Germany’s SPD kicks off party convention with call for investments
Germany’s governing SPD party (S&D) has kicked off its party convention with calls for more public investments, including by circumventing and reforming the country’s ‘debt brake’.
While the German government still has not solved its budget crisis that followed a far-reaching court ruling by the county’s Constitutional Court, the Social Democratic Party (SPD) of Chancellor Olaf Scholz has kicked off its bi-annual party convention.
The party, which is often trapped between the positions of its coalition partners, the Greens and liberal FDP (Renew), has reiterated its willingness to increase public investments. This follows calls to cut welfare spending, international aid, and subsidy programmes by Finance Minister Christian Lindner (FDP).
“The judgement of the Federal Constitutional Court has given us a difficult task,” SPD co-leader Lars Klingbeil said at the convention on Friday.
“I don’t want us in Germany to find ourselves in a situation where we have to decide between supporting Ukraine, between the question of whether we guarantee social security for the citizens here in the country or whether we continue to enable climate investments,” he added, rejecting the calls to cut spending.
Last month, the German constitutional court strengthened the “debt brake” set in the German constitution since 2009, by forbidding the use of additional debt justified with an emergency in one year for spending in subsequent years.
Thereby, it has struck €60 billion off a “Climate and Transformation Fund”, which is not officially part of the federal budget and is meant to be used to fund several subsidy programmes for the transition towards climate neutrality and industrial policy.
“We know what it means when the state doesn’t invest. Every day we see the bridges that are no longer load-bearing, the trains that are no longer running, the schools that are leaking through the ceiling, a Bundeswehr that is not well-equipped,” Klingbeil said, blaming the predecessor government led by conservative CDU (EPP), of which SPD itself was a junior partner, for an “investment backlog”.
German government coalition diverges on how to fill budget gap
With the German government scrambling to fill the budget gap left by a recent top court ruling, proposed solutions have diverged the three-party coalition, exposing old budgetary ideologies.
Circumvent the ‘debt brake’ also in 2024
Germany’s ‘debt brake’ limits new debt by the federal government to 0.35% of GDP a year, adjusted for the economic cycle, but can be suspended in times of outstanding “emergencies” that are beyond the control of the state.
After the ruling, however, it is clear that the additional spending justified with an emergency situation has to be directly linked to the cause of the emergency. For 2023, the government already had to retroactively declare an emergency, in order to put energy aid paid out this year, which was financed with another fund, on legally safe footing.
To allow for additional debt next year, Klingbeil promoted declaring an emergency for 2024, justified by the ongoing war in Ukraine.
“Instead of philosophising about whether we have a full emergency, half an emergency or no emergency at all, it might help to simply open your eyes,” Klingbeil said.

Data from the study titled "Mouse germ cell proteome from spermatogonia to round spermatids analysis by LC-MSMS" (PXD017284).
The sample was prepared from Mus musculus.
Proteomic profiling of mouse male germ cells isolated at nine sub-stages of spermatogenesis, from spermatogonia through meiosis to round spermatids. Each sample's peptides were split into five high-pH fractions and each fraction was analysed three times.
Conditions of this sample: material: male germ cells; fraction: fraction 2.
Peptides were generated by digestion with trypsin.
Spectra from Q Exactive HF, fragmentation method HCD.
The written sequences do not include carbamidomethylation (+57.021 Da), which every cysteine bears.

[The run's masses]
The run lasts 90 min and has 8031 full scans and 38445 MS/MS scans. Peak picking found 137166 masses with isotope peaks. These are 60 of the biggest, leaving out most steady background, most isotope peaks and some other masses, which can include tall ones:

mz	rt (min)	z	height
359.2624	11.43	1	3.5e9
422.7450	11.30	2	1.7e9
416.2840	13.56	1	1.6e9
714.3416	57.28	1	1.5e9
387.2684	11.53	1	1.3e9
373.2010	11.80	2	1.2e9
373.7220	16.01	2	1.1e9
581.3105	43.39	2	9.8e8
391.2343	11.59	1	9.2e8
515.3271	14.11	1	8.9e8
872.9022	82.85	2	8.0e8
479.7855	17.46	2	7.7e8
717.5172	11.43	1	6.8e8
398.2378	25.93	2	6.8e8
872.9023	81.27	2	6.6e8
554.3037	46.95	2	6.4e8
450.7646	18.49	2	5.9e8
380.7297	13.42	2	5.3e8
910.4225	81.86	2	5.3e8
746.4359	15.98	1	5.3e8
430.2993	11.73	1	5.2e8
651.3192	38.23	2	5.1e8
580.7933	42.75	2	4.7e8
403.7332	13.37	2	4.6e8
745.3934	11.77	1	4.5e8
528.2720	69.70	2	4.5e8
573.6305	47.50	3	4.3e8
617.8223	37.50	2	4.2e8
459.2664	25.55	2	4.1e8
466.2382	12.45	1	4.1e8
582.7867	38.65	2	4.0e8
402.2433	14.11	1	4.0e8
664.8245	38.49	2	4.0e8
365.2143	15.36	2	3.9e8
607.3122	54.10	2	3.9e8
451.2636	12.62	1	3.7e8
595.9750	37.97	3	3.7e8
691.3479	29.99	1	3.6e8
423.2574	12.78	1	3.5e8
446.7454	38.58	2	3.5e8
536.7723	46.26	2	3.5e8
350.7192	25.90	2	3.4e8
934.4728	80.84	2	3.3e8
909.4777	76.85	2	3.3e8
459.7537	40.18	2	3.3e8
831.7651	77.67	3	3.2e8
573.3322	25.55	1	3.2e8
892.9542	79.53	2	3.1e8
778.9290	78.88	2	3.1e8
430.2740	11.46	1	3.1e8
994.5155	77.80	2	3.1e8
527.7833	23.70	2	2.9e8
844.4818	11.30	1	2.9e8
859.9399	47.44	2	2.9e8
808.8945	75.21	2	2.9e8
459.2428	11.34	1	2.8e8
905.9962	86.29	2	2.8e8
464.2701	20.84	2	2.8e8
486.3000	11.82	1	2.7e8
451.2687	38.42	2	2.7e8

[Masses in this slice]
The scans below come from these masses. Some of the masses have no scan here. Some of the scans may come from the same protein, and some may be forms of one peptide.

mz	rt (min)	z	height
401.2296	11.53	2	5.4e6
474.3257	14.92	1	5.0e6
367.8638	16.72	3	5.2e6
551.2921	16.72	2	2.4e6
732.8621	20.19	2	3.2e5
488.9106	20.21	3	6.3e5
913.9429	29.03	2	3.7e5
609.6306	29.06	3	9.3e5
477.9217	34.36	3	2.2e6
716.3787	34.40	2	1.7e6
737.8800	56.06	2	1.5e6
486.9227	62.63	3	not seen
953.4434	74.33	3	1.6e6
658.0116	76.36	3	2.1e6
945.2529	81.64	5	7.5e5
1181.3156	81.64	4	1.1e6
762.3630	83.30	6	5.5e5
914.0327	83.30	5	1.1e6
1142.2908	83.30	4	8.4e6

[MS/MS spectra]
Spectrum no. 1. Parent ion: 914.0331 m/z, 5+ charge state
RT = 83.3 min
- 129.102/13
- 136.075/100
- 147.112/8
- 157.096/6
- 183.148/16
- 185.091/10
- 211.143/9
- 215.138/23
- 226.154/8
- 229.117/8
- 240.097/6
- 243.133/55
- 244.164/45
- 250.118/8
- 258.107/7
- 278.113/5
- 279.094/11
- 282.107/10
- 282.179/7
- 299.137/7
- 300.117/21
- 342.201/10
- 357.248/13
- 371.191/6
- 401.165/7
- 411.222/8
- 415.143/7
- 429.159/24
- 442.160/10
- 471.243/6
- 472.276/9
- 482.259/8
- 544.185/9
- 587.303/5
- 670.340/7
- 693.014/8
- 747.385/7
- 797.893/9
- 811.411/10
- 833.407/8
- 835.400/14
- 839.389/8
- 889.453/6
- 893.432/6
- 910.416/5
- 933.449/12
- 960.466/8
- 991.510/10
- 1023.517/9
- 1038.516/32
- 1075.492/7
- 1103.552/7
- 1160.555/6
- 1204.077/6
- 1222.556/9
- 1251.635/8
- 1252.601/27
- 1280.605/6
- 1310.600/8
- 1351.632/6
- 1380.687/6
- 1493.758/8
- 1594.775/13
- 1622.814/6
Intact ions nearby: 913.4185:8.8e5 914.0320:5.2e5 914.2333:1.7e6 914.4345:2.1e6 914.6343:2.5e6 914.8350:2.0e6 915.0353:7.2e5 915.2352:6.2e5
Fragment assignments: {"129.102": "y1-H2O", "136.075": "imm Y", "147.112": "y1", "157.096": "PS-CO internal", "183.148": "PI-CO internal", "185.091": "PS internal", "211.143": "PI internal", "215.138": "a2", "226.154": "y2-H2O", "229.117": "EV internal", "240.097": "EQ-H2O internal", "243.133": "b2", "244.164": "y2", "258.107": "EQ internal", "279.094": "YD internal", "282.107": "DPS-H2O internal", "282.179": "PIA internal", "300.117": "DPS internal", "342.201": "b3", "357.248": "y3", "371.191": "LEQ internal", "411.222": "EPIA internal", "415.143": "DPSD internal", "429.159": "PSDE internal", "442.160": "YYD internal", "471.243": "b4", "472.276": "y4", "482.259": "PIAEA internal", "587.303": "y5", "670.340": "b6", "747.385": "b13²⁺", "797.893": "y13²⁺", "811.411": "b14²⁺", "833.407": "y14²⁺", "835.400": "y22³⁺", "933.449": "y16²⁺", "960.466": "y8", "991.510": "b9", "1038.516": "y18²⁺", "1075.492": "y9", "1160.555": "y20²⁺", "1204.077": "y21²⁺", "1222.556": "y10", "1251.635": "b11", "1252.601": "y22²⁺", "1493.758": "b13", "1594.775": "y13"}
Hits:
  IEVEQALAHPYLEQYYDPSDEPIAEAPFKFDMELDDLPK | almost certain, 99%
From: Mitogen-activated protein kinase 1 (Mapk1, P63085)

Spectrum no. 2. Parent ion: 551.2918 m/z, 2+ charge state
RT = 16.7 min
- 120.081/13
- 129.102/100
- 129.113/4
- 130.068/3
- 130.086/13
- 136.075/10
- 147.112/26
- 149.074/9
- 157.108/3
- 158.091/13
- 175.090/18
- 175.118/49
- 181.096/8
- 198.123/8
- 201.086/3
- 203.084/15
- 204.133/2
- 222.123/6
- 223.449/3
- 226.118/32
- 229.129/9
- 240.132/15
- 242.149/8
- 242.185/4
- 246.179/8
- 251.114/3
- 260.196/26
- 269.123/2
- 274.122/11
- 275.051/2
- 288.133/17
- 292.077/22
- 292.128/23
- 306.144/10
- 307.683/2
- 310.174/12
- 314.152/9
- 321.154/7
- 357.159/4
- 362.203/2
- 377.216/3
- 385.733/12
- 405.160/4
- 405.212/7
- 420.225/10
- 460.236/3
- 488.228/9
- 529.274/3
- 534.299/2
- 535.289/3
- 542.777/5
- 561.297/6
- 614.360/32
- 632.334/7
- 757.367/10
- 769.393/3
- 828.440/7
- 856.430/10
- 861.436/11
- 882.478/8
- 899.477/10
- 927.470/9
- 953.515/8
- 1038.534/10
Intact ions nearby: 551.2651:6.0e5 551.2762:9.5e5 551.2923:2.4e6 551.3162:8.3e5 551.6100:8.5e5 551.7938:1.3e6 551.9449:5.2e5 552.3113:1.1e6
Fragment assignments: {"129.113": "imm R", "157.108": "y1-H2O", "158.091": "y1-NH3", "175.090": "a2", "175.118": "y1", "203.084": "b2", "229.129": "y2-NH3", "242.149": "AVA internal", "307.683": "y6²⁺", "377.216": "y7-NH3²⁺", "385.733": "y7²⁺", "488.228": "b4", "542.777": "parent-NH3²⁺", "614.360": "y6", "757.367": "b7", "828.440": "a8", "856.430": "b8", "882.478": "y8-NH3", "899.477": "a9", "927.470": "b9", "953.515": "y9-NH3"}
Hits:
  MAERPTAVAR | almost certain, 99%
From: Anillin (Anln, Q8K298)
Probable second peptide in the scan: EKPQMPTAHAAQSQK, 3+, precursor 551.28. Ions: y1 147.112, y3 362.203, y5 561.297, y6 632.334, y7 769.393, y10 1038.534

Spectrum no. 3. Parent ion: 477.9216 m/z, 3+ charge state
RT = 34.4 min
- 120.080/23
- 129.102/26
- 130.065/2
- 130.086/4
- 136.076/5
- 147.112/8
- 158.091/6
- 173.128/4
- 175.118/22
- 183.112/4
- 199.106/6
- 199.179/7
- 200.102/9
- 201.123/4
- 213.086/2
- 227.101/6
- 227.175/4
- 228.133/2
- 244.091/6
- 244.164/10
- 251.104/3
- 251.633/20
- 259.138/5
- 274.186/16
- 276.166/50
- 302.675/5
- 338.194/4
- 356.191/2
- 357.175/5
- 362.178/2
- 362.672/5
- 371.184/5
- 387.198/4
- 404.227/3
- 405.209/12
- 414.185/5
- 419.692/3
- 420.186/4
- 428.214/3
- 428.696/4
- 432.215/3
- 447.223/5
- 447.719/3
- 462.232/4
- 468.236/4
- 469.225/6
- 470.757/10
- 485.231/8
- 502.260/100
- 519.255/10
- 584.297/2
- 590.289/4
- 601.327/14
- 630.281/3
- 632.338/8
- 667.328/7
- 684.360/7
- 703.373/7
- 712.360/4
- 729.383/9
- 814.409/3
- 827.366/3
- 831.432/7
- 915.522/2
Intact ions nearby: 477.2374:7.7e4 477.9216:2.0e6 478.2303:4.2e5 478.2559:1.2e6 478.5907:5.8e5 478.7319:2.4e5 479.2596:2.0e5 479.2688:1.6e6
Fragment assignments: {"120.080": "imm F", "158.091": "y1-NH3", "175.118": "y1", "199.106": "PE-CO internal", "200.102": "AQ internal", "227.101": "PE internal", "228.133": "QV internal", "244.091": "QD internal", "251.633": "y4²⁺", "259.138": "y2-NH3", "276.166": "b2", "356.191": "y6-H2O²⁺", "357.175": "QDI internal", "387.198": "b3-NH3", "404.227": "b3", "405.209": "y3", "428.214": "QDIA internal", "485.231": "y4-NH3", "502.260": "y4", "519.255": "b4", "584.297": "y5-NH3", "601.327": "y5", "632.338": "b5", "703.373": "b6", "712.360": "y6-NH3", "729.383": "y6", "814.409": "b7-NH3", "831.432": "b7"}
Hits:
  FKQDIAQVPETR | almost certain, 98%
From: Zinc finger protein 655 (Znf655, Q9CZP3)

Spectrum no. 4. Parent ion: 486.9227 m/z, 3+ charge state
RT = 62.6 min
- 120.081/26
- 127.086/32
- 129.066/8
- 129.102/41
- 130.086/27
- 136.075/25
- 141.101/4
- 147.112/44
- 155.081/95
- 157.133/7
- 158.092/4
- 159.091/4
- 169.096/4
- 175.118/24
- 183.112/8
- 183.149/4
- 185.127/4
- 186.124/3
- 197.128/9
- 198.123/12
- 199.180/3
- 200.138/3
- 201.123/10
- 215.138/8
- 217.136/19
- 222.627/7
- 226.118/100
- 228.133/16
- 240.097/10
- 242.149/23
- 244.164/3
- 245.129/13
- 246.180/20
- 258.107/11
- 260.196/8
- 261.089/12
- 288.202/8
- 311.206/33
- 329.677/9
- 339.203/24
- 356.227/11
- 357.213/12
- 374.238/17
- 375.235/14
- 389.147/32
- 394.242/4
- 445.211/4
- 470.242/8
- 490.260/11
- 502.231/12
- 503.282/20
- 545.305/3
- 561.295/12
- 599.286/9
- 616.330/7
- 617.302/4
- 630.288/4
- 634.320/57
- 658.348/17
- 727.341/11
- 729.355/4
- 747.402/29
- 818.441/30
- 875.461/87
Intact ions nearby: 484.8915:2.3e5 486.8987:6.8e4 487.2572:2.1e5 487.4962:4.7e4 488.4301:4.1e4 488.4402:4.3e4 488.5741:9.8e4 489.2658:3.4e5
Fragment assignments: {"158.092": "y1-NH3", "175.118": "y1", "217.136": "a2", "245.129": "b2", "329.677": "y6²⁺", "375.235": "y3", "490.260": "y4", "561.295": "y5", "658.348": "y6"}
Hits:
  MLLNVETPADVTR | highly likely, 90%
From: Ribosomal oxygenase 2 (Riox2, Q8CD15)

“Two hours’ flight from here, a nuclear power stands on the borders of Europe, forcing Ukraine into a war that violates international law,” he said, adding that “I am proud that we are standing by Ukraine’s side. And this support must continue.”
By using an emergency to justify additional debt to finance aid for Ukraine as well as increased military spending, the government could free up funds from the regular budget, which could then be used to replace parts of the “Climate and Transformation Fund”.
German cabinet adopts emergency 2023 budget, eyeing ‘debt brake’
Germany’s three-party governing coalition adopted on Monday (27 November) a supplementary budget for 2023 which includes the proposal to declare an emergency situation suspending the ‘debt brake’ set in the constitution.
Reform of the ‘debt brake’
In his address to the convention, Klingbeil also questioned the debt brake more generally.
“China, the USA, South Korea, India and many others have recognised this and are investing hundreds of billions. And while others are firing up the turbo, we here in Germany are pulling the handbrake,” he said.
“The debt brake has become a risk to prosperity and that is why we must change it,” he added.
In a proposal for a motion to be adopted by the convention, the SPD leadership calls for a reform of the debt brake, including changing the rules for the cyclical adjustment of the 0.35% target, which would increase the additional debt allowed.
“A reform of the cyclical component makes the scope for debt dependent on investment in the productive capacity of the economy, such as education, and enables full employment,” the motion says.
Furthermore, rules to repay additional debt that was justified with an emergency should be less strict, the motion says, eying the coming years in which the COVID-related expenses would have to be paid back.
At the party convention, the SPD also intends to nominate its candidates for the European Parliament, with EP vice-president Katharina Barley set for the top job to lead the campaign.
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